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Golf Swing Tips for Keeping Your Head Behind the Ball

Tiger Woods and Jack Nicklaus, arguably two of the greatest golfers in history, share something besides trophies from major championships: Both try to keep their heads quiet throughout the swing, which allows them to achieve consistent impact from behind the ball. Amateur golfers tend to slide laterally during the swing, which produces pulls, pushes and inconsistent divots. Your head doesn't have to remain totally still during the swing, but it should be behind the ball at impact.

The Shadow Knows

To achieve the feel of a quiet head, get some feedback from your shadow. Place a tee in the ground and position your shadow so that the tee is in the center of your head. Imagine that this tee has your shadow fixed to the ground and make some swings while keeping your head's shadow centered on the tee. When you can do this consistently, you are ready to hit some shots.

Rotate, Don't Slide

The body should rotate around the spine during the swing, not slide to the right and left. Set up to the ball and tilt your spine away from the target until the ball is even with your left ear. If your spine stays still as you rotate around it, your head will also stay still. It's OK for your head to swivel -- just don't let it move vertically or laterally.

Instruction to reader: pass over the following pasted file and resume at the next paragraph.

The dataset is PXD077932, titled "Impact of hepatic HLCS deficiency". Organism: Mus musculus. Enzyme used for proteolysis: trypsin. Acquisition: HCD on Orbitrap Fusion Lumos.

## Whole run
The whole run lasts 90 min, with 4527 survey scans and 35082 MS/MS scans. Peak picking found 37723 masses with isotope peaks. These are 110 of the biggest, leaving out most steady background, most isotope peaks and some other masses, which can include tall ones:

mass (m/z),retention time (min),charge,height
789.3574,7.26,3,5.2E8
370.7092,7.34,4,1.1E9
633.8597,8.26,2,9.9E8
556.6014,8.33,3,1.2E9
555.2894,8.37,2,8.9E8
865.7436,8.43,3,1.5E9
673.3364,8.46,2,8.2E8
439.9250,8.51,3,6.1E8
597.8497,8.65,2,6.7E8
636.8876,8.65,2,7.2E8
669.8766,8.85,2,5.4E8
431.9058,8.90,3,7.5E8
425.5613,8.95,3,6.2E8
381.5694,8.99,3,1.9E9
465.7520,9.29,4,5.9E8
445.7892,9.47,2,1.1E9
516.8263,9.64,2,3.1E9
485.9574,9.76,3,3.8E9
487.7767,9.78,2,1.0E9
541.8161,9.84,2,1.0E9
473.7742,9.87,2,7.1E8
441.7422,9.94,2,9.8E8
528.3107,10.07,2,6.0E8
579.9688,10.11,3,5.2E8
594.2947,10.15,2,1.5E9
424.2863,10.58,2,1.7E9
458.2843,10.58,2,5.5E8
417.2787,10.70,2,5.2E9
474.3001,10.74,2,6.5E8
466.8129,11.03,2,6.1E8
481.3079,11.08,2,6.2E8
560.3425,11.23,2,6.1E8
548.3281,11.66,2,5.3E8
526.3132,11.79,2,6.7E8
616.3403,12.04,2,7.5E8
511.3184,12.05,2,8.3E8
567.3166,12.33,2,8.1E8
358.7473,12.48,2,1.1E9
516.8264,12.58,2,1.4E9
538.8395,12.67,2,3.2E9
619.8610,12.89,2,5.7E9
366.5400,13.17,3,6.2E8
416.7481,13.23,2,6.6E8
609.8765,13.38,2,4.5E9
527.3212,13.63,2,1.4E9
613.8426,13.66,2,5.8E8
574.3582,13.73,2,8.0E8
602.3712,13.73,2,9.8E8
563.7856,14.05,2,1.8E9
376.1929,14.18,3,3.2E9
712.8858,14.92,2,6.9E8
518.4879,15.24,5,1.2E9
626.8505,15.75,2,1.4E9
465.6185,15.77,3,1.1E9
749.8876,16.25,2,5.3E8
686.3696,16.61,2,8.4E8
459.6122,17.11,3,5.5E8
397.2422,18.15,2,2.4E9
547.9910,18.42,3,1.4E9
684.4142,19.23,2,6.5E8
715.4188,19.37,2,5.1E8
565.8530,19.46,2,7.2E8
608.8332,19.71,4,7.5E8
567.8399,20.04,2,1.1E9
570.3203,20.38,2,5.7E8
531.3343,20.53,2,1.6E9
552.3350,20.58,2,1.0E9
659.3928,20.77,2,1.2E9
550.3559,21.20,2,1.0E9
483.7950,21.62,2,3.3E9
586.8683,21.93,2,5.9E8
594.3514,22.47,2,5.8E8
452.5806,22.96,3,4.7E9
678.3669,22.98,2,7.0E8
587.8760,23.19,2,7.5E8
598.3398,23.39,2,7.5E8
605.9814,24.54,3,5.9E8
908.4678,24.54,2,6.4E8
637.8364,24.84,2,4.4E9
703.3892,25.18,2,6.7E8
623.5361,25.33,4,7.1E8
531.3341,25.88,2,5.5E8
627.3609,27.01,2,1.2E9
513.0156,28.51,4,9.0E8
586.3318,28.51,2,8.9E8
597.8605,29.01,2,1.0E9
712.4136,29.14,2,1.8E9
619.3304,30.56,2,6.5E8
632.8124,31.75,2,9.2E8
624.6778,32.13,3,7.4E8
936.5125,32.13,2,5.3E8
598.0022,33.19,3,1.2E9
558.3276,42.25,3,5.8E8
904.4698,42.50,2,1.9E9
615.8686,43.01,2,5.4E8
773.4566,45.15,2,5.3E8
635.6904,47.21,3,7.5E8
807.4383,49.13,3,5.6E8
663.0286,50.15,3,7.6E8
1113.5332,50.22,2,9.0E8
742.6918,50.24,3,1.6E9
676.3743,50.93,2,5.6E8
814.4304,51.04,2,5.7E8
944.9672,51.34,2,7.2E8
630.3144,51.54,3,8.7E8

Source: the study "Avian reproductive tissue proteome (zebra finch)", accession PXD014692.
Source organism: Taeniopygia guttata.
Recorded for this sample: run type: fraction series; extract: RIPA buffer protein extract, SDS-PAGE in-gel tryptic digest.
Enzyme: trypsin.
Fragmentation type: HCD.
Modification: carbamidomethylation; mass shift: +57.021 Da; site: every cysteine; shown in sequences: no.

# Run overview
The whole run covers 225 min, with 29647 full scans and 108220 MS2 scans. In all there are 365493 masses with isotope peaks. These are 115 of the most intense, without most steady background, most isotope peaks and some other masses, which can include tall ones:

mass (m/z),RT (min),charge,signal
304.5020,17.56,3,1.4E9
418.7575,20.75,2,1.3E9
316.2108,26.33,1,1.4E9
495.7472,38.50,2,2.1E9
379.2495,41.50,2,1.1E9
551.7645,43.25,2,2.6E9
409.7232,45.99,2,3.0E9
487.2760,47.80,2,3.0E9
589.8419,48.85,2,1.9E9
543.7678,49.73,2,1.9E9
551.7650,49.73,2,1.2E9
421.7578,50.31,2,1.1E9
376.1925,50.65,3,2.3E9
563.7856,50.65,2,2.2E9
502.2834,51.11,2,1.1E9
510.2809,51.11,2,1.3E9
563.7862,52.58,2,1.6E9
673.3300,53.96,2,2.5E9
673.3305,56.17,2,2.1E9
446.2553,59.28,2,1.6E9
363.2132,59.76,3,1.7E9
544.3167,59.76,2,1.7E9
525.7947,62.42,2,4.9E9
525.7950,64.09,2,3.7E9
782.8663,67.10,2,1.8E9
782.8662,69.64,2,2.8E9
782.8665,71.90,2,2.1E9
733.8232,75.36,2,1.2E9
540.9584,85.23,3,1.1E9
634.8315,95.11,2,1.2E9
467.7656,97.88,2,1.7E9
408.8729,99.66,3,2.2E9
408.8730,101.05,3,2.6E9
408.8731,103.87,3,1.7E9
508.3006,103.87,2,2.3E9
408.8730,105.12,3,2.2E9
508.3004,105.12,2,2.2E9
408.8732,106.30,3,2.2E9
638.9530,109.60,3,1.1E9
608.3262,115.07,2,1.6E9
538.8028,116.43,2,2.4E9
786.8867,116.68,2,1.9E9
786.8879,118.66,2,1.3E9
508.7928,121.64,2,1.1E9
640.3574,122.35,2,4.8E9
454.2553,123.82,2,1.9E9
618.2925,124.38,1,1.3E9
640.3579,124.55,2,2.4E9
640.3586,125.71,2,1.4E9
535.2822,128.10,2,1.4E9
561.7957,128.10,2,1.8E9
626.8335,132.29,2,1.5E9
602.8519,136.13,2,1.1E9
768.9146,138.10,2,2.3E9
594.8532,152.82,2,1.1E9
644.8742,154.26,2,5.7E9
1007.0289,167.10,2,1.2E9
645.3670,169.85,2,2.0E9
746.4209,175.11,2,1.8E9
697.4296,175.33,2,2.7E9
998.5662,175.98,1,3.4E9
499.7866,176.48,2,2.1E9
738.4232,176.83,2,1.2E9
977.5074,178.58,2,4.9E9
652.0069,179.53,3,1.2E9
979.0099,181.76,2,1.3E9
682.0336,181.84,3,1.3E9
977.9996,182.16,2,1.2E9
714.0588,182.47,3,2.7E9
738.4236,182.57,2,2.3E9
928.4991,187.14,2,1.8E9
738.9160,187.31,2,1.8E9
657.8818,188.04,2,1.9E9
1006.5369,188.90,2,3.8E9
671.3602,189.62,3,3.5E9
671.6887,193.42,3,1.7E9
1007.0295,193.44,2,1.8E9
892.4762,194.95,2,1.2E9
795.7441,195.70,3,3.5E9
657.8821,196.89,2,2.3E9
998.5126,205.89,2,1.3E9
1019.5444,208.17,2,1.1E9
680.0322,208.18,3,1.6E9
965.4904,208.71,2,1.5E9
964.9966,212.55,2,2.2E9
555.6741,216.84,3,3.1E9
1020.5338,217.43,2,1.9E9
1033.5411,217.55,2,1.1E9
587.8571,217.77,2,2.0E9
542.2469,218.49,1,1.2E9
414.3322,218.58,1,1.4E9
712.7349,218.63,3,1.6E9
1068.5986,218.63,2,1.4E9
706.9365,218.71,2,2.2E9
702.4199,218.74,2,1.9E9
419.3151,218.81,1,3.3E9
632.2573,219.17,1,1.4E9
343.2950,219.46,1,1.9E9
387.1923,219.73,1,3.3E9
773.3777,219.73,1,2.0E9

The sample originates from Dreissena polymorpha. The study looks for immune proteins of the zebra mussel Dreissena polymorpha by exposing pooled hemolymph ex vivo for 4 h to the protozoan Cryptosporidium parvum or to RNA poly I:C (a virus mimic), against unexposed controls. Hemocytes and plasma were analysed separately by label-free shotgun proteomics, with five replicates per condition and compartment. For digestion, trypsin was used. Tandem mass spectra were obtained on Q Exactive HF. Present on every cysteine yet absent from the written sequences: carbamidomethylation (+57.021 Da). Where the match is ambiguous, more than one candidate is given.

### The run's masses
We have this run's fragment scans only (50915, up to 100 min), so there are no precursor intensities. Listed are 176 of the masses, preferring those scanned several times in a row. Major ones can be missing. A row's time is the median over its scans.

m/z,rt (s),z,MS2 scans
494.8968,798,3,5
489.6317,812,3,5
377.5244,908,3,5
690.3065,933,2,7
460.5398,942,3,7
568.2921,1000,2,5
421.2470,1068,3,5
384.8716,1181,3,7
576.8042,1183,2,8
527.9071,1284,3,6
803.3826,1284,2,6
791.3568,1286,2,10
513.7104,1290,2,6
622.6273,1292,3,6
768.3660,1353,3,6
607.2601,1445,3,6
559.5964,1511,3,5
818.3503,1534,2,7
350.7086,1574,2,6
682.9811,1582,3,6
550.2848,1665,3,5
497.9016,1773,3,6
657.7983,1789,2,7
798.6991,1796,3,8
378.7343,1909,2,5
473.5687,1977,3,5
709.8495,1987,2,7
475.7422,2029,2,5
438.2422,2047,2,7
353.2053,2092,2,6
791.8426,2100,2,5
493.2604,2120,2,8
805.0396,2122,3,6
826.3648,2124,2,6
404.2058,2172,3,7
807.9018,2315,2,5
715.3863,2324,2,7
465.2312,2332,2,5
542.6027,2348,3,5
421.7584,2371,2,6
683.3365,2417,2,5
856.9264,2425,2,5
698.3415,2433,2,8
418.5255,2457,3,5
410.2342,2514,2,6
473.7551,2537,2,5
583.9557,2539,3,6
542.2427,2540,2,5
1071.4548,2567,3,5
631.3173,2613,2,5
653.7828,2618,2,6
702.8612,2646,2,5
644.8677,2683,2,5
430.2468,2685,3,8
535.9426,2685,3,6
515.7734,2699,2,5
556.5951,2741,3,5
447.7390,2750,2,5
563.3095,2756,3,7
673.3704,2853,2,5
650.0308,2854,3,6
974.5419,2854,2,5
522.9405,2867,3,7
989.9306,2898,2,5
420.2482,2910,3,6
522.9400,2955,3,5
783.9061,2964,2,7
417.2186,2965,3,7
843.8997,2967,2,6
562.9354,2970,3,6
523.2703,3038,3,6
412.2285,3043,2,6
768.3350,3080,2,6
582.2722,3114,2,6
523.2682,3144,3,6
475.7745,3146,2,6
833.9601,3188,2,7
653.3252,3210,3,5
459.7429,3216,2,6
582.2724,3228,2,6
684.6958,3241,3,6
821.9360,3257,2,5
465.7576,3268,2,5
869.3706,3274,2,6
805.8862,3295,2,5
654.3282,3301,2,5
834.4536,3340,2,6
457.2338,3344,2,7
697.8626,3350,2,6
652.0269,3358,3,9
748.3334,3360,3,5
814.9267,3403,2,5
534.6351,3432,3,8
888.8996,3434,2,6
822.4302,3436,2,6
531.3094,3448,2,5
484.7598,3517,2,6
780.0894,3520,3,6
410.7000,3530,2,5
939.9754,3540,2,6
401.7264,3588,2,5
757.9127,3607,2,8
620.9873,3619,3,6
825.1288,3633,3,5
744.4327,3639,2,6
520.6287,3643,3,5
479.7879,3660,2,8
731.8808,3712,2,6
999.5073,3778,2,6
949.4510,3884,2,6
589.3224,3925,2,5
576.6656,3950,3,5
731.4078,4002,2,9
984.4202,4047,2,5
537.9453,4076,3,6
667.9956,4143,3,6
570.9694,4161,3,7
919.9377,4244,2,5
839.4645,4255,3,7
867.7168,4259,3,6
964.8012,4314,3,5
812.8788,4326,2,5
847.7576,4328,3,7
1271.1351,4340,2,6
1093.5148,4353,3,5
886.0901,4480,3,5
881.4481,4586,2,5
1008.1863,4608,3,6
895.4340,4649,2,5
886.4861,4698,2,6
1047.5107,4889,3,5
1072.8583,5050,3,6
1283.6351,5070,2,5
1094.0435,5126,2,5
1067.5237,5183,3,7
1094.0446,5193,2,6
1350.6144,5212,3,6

Release Your Head After Impact

To stay behind the ball at impact, resist the urge to slide laterally onto your left foot. But after impact, allow your head to swivel toward the target. This will allow a full weight transfer to your left foot and prevent fat shots. Most modern players finish facing the target while standing relatively erect. It's easier on the back than the old arched-back finish and just as effective -- as long as your head is behind the ball at impact.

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About the Author

Mike Wine received a bachelor's degree in journalism from the University of Northern Colorado in 1979, and has been writing ever since. His work has appeared in "Golfing" and "Senior Golfing" magazines. He is a member of the Professional Golfer's Association of America, and operates The Mike Wine Golf Academy in Tennessee.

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